Tuesday, April 17, 2012

Off the Grid Part 2

Living 'off the grid', as described to us by a gallery owner in Santa Fe, with 'no electricity, no phones, being near totally self-sufficient' is the vision of Earthship (www.earthship.com), one of several communities in New Mexico.  In Taos, the Earthship Academy trains interns in all phases of home construction utilizing mostly recycled materials - tires, bottles and cans. Rammed earth berms and walls using adobe clay, walls of concrete with embedded bottles and cans, cisterns for holding rain water, grey-water recycling to feed plant and vegtable gardens, and solar arrays for powering household DC appliances.

Inspiring architecture dots the landscape of this community as coop members have designed and constructed their personalized 'Earthships'.  Imagination being the only design limitation.  The bottles and rounded edges give a strange appearance - but the insides are very nice and the utilities are less than $100 a year for propane gas for cooking.

Having topped up with sustainable dreams we head out to cross the plateau on foot, taking a trail along the rim of the Rio Grande.  Where to?  Oh, about four miles out to a vista point overlooking the river and multiple side canyons.  The miles click by slowly across a fairly beautiful, yet unchanging landscape of sage brush, sand, blue skies, and views of the nearly in-reach canyon rim. 

Being set back about a quarter mile from the rim we are urged to walk-on in hopes of reaching the vista ahead of an approaching storm now hanging over the mountain range to the north and west of Taos.  Taking a side trail we sneak a peak over the rim, retreat to the main trail, reaching the vista after following another hour of undulating sandy trail.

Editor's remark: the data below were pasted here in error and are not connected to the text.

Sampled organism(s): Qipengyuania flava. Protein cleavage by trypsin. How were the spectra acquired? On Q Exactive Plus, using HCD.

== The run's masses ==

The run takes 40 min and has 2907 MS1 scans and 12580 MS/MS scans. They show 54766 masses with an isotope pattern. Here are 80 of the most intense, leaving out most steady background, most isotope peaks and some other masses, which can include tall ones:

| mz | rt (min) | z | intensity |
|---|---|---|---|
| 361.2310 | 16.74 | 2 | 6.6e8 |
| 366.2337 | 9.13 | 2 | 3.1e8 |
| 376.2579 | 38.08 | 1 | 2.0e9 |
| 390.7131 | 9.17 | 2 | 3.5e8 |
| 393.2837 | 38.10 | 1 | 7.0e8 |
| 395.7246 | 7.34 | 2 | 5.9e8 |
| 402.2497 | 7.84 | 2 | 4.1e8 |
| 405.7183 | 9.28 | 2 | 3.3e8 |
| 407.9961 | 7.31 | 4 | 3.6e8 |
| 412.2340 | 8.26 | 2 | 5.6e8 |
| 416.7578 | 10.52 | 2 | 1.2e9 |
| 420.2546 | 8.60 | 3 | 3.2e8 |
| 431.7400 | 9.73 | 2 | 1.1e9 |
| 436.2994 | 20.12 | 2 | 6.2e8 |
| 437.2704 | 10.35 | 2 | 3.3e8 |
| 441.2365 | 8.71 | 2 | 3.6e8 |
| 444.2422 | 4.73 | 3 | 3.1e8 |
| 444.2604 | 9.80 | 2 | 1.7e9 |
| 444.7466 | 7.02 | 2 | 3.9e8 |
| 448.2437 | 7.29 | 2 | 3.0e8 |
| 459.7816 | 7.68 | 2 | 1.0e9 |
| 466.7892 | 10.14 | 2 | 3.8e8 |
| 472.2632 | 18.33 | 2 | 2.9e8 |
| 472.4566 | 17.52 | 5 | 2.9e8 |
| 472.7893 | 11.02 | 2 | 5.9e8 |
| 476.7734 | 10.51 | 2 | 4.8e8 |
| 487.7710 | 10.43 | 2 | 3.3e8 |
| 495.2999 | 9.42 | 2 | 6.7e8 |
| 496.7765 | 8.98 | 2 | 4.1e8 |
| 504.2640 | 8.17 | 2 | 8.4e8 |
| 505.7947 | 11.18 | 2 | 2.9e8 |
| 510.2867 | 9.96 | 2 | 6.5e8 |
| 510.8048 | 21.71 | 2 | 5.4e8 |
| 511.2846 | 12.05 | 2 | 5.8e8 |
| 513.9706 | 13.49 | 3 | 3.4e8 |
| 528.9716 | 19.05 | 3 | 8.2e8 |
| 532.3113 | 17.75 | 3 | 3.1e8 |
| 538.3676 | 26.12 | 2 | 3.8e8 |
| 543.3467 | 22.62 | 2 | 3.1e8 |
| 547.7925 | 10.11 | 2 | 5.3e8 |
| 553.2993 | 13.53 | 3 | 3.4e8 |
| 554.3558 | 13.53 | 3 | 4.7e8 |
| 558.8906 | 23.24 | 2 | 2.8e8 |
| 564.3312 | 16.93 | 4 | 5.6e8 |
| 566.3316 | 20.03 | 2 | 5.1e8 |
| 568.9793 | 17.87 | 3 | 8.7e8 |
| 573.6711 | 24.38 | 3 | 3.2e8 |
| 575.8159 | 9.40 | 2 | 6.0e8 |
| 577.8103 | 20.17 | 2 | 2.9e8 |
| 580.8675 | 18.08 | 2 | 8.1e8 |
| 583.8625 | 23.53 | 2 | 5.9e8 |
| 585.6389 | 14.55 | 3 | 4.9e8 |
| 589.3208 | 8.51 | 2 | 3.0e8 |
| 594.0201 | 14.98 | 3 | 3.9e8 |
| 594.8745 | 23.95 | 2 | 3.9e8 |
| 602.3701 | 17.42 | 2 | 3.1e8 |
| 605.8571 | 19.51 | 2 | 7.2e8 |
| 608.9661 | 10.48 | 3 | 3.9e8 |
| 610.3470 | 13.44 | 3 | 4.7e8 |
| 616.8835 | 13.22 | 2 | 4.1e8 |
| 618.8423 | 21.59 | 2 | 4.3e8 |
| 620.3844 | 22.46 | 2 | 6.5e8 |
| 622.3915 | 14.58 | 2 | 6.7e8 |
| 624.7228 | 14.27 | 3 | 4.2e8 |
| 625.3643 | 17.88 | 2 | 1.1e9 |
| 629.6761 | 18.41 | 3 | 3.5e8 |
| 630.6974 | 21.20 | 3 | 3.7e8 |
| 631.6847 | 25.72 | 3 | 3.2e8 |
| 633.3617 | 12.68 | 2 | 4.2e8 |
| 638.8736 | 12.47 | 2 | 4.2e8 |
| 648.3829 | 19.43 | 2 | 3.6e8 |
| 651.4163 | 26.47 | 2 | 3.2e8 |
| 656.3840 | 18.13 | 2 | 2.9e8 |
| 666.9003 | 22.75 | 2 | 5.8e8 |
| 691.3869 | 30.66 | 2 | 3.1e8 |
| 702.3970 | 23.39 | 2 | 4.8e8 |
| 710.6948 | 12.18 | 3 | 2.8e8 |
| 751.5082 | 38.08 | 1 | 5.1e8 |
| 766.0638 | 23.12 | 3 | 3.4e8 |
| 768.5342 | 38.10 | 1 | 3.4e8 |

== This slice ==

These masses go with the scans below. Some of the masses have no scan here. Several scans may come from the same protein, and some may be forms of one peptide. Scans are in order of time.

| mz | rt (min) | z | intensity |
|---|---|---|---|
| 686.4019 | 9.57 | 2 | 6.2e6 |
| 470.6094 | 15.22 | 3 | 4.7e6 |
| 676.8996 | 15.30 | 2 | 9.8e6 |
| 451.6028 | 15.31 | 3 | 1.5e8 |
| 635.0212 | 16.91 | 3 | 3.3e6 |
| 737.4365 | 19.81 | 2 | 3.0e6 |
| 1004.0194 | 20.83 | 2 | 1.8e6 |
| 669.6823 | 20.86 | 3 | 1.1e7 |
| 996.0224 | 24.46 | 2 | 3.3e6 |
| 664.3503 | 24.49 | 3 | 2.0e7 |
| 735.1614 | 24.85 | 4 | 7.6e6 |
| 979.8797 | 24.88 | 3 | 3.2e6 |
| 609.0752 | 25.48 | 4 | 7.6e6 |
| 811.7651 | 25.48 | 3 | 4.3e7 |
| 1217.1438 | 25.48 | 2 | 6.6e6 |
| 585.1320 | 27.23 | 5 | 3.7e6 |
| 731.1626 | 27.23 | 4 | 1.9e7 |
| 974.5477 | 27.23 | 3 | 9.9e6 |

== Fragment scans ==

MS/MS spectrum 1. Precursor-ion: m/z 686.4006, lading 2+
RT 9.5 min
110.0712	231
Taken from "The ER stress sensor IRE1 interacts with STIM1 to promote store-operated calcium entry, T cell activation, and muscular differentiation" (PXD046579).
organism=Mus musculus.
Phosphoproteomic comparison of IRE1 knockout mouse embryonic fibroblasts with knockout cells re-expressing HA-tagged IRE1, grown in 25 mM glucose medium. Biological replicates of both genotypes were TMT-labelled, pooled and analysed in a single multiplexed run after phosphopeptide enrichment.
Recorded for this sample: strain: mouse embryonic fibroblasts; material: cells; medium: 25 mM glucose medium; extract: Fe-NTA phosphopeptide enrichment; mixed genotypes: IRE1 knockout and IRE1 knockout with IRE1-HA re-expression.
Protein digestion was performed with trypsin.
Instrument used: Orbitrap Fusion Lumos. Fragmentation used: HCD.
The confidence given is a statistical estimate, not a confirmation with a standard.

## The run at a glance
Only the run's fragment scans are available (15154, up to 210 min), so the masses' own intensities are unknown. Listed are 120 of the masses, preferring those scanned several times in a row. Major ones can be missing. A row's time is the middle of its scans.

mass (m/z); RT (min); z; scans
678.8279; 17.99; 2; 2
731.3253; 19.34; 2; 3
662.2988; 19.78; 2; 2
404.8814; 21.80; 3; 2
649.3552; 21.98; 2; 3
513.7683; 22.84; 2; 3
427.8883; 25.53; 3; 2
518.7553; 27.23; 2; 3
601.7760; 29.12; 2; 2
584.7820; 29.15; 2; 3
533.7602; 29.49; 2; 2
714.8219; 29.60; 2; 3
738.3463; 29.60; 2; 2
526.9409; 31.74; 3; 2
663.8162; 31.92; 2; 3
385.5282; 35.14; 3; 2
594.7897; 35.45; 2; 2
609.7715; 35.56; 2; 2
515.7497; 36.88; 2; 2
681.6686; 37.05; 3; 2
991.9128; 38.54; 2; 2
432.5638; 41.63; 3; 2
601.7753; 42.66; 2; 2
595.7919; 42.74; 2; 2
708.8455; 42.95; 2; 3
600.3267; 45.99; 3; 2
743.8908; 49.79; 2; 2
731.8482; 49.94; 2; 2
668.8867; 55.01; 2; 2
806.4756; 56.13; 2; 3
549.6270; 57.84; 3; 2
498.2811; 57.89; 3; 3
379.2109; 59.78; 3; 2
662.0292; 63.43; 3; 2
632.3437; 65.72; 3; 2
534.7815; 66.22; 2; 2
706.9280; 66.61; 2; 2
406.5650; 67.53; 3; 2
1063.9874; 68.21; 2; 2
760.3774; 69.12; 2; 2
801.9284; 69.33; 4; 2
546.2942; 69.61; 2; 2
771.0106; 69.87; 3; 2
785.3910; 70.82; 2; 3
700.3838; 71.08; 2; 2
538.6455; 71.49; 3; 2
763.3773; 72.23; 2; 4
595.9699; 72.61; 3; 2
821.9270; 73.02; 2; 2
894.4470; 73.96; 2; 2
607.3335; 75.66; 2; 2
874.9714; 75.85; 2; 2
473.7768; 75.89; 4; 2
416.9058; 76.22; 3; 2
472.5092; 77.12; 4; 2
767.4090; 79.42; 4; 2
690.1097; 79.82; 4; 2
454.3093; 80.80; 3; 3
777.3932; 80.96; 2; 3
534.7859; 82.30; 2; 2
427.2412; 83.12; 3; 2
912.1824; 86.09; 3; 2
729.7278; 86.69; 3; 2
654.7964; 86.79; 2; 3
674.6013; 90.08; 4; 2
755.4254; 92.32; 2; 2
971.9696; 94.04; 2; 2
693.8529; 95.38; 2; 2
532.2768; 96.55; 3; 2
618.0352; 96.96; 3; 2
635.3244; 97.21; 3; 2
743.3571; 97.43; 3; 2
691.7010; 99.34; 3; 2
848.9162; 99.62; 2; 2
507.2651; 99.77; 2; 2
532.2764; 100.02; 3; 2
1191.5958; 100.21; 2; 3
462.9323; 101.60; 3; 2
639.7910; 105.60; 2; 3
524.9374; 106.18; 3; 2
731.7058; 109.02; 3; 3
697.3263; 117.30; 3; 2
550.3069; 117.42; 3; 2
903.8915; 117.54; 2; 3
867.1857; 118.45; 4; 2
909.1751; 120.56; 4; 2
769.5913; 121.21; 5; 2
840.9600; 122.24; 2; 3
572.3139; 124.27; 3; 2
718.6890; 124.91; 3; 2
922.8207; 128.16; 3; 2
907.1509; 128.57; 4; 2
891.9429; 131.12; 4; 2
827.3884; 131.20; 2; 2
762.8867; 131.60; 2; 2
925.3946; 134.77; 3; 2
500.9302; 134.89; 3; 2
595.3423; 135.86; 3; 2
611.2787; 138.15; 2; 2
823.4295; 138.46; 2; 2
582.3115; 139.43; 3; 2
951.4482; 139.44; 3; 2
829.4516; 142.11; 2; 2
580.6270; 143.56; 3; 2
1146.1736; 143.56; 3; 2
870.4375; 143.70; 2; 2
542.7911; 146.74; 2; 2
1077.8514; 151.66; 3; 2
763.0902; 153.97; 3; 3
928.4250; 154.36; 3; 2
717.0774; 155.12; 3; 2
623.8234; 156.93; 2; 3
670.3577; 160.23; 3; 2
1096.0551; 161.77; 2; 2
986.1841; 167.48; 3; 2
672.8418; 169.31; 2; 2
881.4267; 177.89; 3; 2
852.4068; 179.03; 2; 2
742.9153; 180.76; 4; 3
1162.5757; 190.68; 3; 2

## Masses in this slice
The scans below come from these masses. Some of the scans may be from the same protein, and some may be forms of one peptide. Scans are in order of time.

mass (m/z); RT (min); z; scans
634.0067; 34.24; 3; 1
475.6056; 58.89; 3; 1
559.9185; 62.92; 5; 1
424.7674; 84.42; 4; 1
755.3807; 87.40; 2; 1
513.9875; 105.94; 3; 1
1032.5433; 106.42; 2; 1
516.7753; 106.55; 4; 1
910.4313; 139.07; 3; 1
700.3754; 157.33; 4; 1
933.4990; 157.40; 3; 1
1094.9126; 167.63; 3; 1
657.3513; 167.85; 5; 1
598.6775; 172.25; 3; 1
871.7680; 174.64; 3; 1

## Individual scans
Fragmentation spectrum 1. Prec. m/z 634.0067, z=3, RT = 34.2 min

Reaching the rim vista at Pecata Point the wind picks up cautionng too close a visit to the rim edge.  Down below we spy several campsites and river access pullouts, destinations for another day perhaps.

The walkout, muscles now aching and lunch-missed, we're already planning our evening feast.  Tonights visit, The Downtown Bistro, literally across the parking lot from our motel, turns out to be our second dining treat in Taos. Having worked the miles, earning our calories, we feast. A warm spinach salad and visit to the olive bar was followed by a duck creation for Karen and lamb stew for Ron.  A California Cab to accompany, of course.  Yumms. Stuffed and exhausted we retreated to our room, barely able to shower and plan tomorrow's adventure.  

1 comment:

  1. that is a little bit scary... (I am reaching for my iphone and my electric blanket and my bath of hot water (topping it up a little from the tap as i do)and ... and... Love Helen and Ken xx